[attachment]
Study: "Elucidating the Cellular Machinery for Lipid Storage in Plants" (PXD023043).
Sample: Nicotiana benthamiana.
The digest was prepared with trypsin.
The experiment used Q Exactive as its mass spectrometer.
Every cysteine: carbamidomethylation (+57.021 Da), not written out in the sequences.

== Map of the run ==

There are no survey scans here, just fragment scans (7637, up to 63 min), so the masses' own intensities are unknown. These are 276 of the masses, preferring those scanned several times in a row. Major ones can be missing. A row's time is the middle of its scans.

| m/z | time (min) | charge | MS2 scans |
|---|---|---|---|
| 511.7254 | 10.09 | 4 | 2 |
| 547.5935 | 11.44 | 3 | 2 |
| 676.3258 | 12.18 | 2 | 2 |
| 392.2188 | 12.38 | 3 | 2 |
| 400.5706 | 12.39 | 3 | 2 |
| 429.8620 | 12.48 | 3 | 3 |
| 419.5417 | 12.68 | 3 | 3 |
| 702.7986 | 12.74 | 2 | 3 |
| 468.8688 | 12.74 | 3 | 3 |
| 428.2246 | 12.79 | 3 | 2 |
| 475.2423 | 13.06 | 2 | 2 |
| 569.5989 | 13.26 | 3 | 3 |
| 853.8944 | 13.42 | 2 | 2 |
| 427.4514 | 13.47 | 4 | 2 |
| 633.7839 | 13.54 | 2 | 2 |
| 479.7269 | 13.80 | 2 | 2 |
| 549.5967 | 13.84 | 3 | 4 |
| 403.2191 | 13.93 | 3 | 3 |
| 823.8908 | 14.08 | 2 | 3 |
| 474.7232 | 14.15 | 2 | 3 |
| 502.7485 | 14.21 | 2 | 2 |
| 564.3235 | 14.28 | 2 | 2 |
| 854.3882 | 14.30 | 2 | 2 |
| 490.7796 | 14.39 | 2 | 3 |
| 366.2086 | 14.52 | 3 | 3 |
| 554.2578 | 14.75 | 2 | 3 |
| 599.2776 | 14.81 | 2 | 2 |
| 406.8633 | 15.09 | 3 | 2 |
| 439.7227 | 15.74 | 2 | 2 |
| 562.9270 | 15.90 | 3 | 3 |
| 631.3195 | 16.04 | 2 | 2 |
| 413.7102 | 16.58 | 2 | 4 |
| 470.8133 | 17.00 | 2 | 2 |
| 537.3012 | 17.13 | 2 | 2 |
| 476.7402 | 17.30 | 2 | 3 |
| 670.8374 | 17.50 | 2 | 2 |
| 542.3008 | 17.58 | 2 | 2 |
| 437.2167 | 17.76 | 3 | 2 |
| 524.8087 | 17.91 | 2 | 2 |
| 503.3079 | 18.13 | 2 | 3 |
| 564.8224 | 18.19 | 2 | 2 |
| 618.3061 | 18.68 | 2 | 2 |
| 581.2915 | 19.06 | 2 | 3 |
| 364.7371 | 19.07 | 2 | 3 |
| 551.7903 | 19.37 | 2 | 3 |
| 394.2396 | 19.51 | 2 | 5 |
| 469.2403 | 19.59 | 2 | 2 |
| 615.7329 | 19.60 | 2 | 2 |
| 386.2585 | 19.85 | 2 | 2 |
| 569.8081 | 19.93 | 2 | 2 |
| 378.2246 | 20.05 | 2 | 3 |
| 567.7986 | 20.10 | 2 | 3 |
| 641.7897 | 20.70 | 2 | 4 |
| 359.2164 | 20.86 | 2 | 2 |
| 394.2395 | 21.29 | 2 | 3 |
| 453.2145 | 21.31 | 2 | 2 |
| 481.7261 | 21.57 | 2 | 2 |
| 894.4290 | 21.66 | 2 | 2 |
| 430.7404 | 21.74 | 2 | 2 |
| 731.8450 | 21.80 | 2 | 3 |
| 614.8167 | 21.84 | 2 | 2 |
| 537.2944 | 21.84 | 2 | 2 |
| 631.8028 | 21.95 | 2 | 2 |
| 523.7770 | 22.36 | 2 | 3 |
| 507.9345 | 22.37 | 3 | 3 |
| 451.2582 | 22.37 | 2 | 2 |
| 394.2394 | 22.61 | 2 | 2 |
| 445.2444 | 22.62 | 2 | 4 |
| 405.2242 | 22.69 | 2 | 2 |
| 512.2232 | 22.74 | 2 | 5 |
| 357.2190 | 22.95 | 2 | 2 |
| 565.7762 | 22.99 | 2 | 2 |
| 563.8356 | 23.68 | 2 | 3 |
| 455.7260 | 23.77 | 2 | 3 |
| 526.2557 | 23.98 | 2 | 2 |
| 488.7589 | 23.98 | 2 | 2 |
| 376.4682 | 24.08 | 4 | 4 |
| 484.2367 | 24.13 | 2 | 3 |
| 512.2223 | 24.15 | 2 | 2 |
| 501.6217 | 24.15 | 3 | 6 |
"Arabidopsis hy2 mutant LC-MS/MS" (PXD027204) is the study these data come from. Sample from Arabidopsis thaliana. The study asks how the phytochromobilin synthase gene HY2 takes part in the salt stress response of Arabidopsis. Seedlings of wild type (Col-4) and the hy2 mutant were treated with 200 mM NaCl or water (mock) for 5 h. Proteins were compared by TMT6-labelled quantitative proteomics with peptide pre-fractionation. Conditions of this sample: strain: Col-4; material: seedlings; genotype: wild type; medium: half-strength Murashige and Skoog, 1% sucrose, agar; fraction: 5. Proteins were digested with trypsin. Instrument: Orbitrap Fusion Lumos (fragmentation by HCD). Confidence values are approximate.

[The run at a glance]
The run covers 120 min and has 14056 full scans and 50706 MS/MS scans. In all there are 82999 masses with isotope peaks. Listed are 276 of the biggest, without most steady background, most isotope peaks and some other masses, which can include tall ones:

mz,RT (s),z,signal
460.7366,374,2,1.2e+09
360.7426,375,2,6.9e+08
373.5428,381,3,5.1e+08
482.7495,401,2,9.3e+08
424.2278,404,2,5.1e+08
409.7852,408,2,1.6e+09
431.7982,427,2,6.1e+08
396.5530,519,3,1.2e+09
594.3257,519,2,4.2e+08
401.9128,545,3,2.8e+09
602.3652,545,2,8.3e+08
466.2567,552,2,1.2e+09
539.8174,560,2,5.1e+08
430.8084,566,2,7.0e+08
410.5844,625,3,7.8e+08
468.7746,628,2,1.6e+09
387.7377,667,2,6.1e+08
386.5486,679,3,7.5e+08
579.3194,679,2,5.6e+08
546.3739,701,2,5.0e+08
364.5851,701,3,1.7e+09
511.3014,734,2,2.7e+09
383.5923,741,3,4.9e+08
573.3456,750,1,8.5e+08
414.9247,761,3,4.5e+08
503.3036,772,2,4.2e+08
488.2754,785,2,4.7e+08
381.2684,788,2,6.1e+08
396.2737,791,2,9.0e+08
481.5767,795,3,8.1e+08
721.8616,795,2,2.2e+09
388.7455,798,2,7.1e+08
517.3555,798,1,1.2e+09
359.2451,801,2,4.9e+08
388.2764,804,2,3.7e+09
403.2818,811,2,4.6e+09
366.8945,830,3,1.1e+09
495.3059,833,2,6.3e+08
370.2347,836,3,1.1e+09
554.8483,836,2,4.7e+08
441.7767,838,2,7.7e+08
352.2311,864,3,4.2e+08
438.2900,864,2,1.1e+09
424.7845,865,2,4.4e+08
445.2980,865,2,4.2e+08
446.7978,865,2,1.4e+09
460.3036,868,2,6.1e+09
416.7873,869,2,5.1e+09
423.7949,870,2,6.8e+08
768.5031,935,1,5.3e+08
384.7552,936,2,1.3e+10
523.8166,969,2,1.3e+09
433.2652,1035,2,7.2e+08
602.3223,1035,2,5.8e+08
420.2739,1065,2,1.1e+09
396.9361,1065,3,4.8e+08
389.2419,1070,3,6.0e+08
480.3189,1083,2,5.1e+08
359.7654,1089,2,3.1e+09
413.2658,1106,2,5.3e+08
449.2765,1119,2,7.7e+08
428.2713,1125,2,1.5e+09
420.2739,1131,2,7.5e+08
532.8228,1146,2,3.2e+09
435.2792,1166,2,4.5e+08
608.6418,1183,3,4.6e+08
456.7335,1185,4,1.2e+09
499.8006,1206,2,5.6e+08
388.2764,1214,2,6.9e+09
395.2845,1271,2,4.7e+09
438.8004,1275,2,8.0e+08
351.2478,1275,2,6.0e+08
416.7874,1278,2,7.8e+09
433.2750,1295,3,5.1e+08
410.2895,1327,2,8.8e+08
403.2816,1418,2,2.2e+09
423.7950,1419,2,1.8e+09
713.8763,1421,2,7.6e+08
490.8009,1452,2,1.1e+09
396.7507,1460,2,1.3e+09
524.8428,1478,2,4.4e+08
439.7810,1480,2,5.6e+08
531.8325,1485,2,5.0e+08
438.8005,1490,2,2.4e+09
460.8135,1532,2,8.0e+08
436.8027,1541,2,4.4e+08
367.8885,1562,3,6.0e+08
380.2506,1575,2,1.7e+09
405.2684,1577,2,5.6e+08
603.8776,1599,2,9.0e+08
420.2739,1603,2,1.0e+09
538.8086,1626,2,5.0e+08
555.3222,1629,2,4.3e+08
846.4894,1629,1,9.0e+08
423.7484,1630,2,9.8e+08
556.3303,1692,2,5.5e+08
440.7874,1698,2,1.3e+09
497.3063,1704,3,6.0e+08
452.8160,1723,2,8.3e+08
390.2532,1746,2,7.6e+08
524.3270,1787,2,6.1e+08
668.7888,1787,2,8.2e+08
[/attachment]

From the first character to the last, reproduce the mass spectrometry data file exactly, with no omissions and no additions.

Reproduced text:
Study: "Elucidating the Cellular Machinery for Lipid Storage in Plants" (PXD023043).
Sample: Nicotiana benthamiana.
The digest was prepared with trypsin.
The experiment used Q Exactive as its mass spectrometer.
Every cysteine: carbamidomethylation (+57.021 Da), not written out in the sequences.

== Map of the run ==

There are no survey scans here, just fragment scans (7637, up to 63 min), so the masses' own intensities are unknown. These are 276 of the masses, preferring those scanned several times in a row. Major ones can be missing. A row's time is the middle of its scans.

| m/z | time (min) | charge | MS2 scans |
|---|---|---|---|
| 511.7254 | 10.09 | 4 | 2 |
| 547.5935 | 11.44 | 3 | 2 |
| 676.3258 | 12.18 | 2 | 2 |
| 392.2188 | 12.38 | 3 | 2 |
| 400.5706 | 12.39 | 3 | 2 |
| 429.8620 | 12.48 | 3 | 3 |
| 419.5417 | 12.68 | 3 | 3 |
| 702.7986 | 12.74 | 2 | 3 |
| 468.8688 | 12.74 | 3 | 3 |
| 428.2246 | 12.79 | 3 | 2 |
| 475.2423 | 13.06 | 2 | 2 |
| 569.5989 | 13.26 | 3 | 3 |
| 853.8944 | 13.42 | 2 | 2 |
| 427.4514 | 13.47 | 4 | 2 |
| 633.7839 | 13.54 | 2 | 2 |
| 479.7269 | 13.80 | 2 | 2 |
| 549.5967 | 13.84 | 3 | 4 |
| 403.2191 | 13.93 | 3 | 3 |
| 823.8908 | 14.08 | 2 | 3 |
| 474.7232 | 14.15 | 2 | 3 |
| 502.7485 | 14.21 | 2 | 2 |
| 564.3235 | 14.28 | 2 | 2 |
| 854.3882 | 14.30 | 2 | 2 |
| 490.7796 | 14.39 | 2 | 3 |
| 366.2086 | 14.52 | 3 | 3 |
| 554.2578 | 14.75 | 2 | 3 |
| 599.2776 | 14.81 | 2 | 2 |
| 406.8633 | 15.09 | 3 | 2 |
| 439.7227 | 15.74 | 2 | 2 |
| 562.9270 | 15.90 | 3 | 3 |
| 631.3195 | 16.04 | 2 | 2 |
| 413.7102 | 16.58 | 2 | 4 |
| 470.8133 | 17.00 | 2 | 2 |
| 537.3012 | 17.13 | 2 | 2 |
| 476.7402 | 17.30 | 2 | 3 |
| 670.8374 | 17.50 | 2 | 2 |
| 542.3008 | 17.58 | 2 | 2 |
| 437.2167 | 17.76 | 3 | 2 |
| 524.8087 | 17.91 | 2 | 2 |
| 503.3079 | 18.13 | 2 | 3 |
| 564.8224 | 18.19 | 2 | 2 |
| 618.3061 | 18.68 | 2 | 2 |
| 581.2915 | 19.06 | 2 | 3 |
| 364.7371 | 19.07 | 2 | 3 |
| 551.7903 | 19.37 | 2 | 3 |
| 394.2396 | 19.51 | 2 | 5 |
| 469.2403 | 19.59 | 2 | 2 |
| 615.7329 | 19.60 | 2 | 2 |
| 386.2585 | 19.85 | 2 | 2 |
| 569.8081 | 19.93 | 2 | 2 |
| 378.2246 | 20.05 | 2 | 3 |
| 567.7986 | 20.10 | 2 | 3 |
| 641.7897 | 20.70 | 2 | 4 |
| 359.2164 | 20.86 | 2 | 2 |
| 394.2395 | 21.29 | 2 | 3 |
| 453.2145 | 21.31 | 2 | 2 |
| 481.7261 | 21.57 | 2 | 2 |
| 894.4290 | 21.66 | 2 | 2 |
| 430.7404 | 21.74 | 2 | 2 |
| 731.8450 | 21.80 | 2 | 3 |
| 614.8167 | 21.84 | 2 | 2 |
| 537.2944 | 21.84 | 2 | 2 |
| 631.8028 | 21.95 | 2 | 2 |
| 523.7770 | 22.36 | 2 | 3 |
| 507.9345 | 22.37 | 3 | 3 |
| 451.2582 | 22.37 | 2 | 2 |
| 394.2394 | 22.61 | 2 | 2 |
| 445.2444 | 22.62 | 2 | 4 |
| 405.2242 | 22.69 | 2 | 2 |
| 512.2232 | 22.74 | 2 | 5 |
| 357.2190 | 22.95 | 2 | 2 |
| 565.7762 | 22.99 | 2 | 2 |
| 563.8356 | 23.68 | 2 | 3 |
| 455.7260 | 23.77 | 2 | 3 |
| 526.2557 | 23.98 | 2 | 2 |
| 488.7589 | 23.98 | 2 | 2 |
| 376.4682 | 24.08 | 4 | 4 |
| 484.2367 | 24.13 | 2 | 3 |
| 512.2223 | 24.15 | 2 | 2 |
| 501.6217 | 24.15 | 3 | 6 |
"Arabidopsis hy2 mutant LC-MS/MS" (PXD027204) is the study these data come from. Sample from Arabidopsis thaliana. The study asks how the phytochromobilin synthase gene HY2 takes part in the salt stress response of Arabidopsis. Seedlings of wild type (Col-4) and the hy2 mutant were treated with 200 mM NaCl or water (mock) for 5 h. Proteins were compared by TMT6-labelled quantitative proteomics with peptide pre-fractionation. Conditions of this sample: strain: Col-4; material: seedlings; genotype: wild type; medium: half-strength Murashige and Skoog, 1% sucrose, agar; fraction: 5. Proteins were digested with trypsin. Instrument: Orbitrap Fusion Lumos (fragmentation by HCD). Confidence values are approximate.

[The run at a glance]
The run covers 120 min and has 14056 full scans and 50706 MS/MS scans. In all there are 82999 masses with isotope peaks. Listed are 276 of the biggest, without most steady background, most isotope peaks and some other masses, which can include tall ones:

mz,RT (s),z,signal
460.7366,374,2,1.2e+09
360.7426,375,2,6.9e+08
373.5428,381,3,5.1e+08
482.7495,401,2,9.3e+08
424.2278,404,2,5.1e+08
409.7852,408,2,1.6e+09
431.7982,427,2,6.1e+08
396.5530,519,3,1.2e+09
594.3257,519,2,4.2e+08
401.9128,545,3,2.8e+09
602.3652,545,2,8.3e+08
466.2567,552,2,1.2e+09
539.8174,560,2,5.1e+08
430.8084,566,2,7.0e+08
410.5844,625,3,7.8e+08
468.7746,628,2,1.6e+09
387.7377,667,2,6.1e+08
386.5486,679,3,7.5e+08
579.3194,679,2,5.6e+08
546.3739,701,2,5.0e+08
364.5851,701,3,1.7e+09
511.3014,734,2,2.7e+09
383.5923,741,3,4.9e+08
573.3456,750,1,8.5e+08
414.9247,761,3,4.5e+08
503.3036,772,2,4.2e+08
488.2754,785,2,4.7e+08
381.2684,788,2,6.1e+08
396.2737,791,2,9.0e+08
481.5767,795,3,8.1e+08
721.8616,795,2,2.2e+09
388.7455,798,2,7.1e+08
517.3555,798,1,1.2e+09
359.2451,801,2,4.9e+08
388.2764,804,2,3.7e+09
403.2818,811,2,4.6e+09
366.8945,830,3,1.1e+09
495.3059,833,2,6.3e+08
370.2347,836,3,1.1e+09
554.8483,836,2,4.7e+08
441.7767,838,2,7.7e+08
352.2311,864,3,4.2e+08
438.2900,864,2,1.1e+09
424.7845,865,2,4.4e+08
445.2980,865,2,4.2e+08
446.7978,865,2,1.4e+09
460.3036,868,2,6.1e+09
416.7873,869,2,5.1e+09
423.7949,870,2,6.8e+08
768.5031,935,1,5.3e+08
384.7552,936,2,1.3e+10
523.8166,969,2,1.3e+09
433.2652,1035,2,7.2e+08
602.3223,1035,2,5.8e+08
420.2739,1065,2,1.1e+09
396.9361,1065,3,4.8e+08
389.2419,1070,3,6.0e+08
480.3189,1083,2,5.1e+08
359.7654,1089,2,3.1e+09
413.2658,1106,2,5.3e+08
449.2765,1119,2,7.7e+08
428.2713,1125,2,1.5e+09
420.2739,1131,2,7.5e+08
532.8228,1146,2,3.2e+09
435.2792,1166,2,4.5e+08
608.6418,1183,3,4.6e+08
456.7335,1185,4,1.2e+09
499.8006,1206,2,5.6e+08
388.2764,1214,2,6.9e+09
395.2845,1271,2,4.7e+09
438.8004,1275,2,8.0e+08
351.2478,1275,2,6.0e+08
416.7874,1278,2,7.8e+09
433.2750,1295,3,5.1e+08
410.2895,1327,2,8.8e+08
403.2816,1418,2,2.2e+09
423.7950,1419,2,1.8e+09
713.8763,1421,2,7.6e+08
490.8009,1452,2,1.1e+09
396.7507,1460,2,1.3e+09
524.8428,1478,2,4.4e+08
439.7810,1480,2,5.6e+08
531.8325,1485,2,5.0e+08
438.8005,1490,2,2.4e+09
460.8135,1532,2,8.0e+08
436.8027,1541,2,4.4e+08
367.8885,1562,3,6.0e+08
380.2506,1575,2,1.7e+09
405.2684,1577,2,5.6e+08
603.8776,1599,2,9.0e+08
420.2739,1603,2,1.0e+09
538.8086,1626,2,5.0e+08
555.3222,1629,2,4.3e+08
846.4894,1629,1,9.0e+08
423.7484,1630,2,9.8e+08
556.3303,1692,2,5.5e+08
440.7874,1698,2,1.3e+09
497.3063,1704,3,6.0e+08
452.8160,1723,2,8.3e+08
390.2532,1746,2,7.6e+08
524.3270,1787,2,6.1e+08
668.7888,1787,2,8.2e+08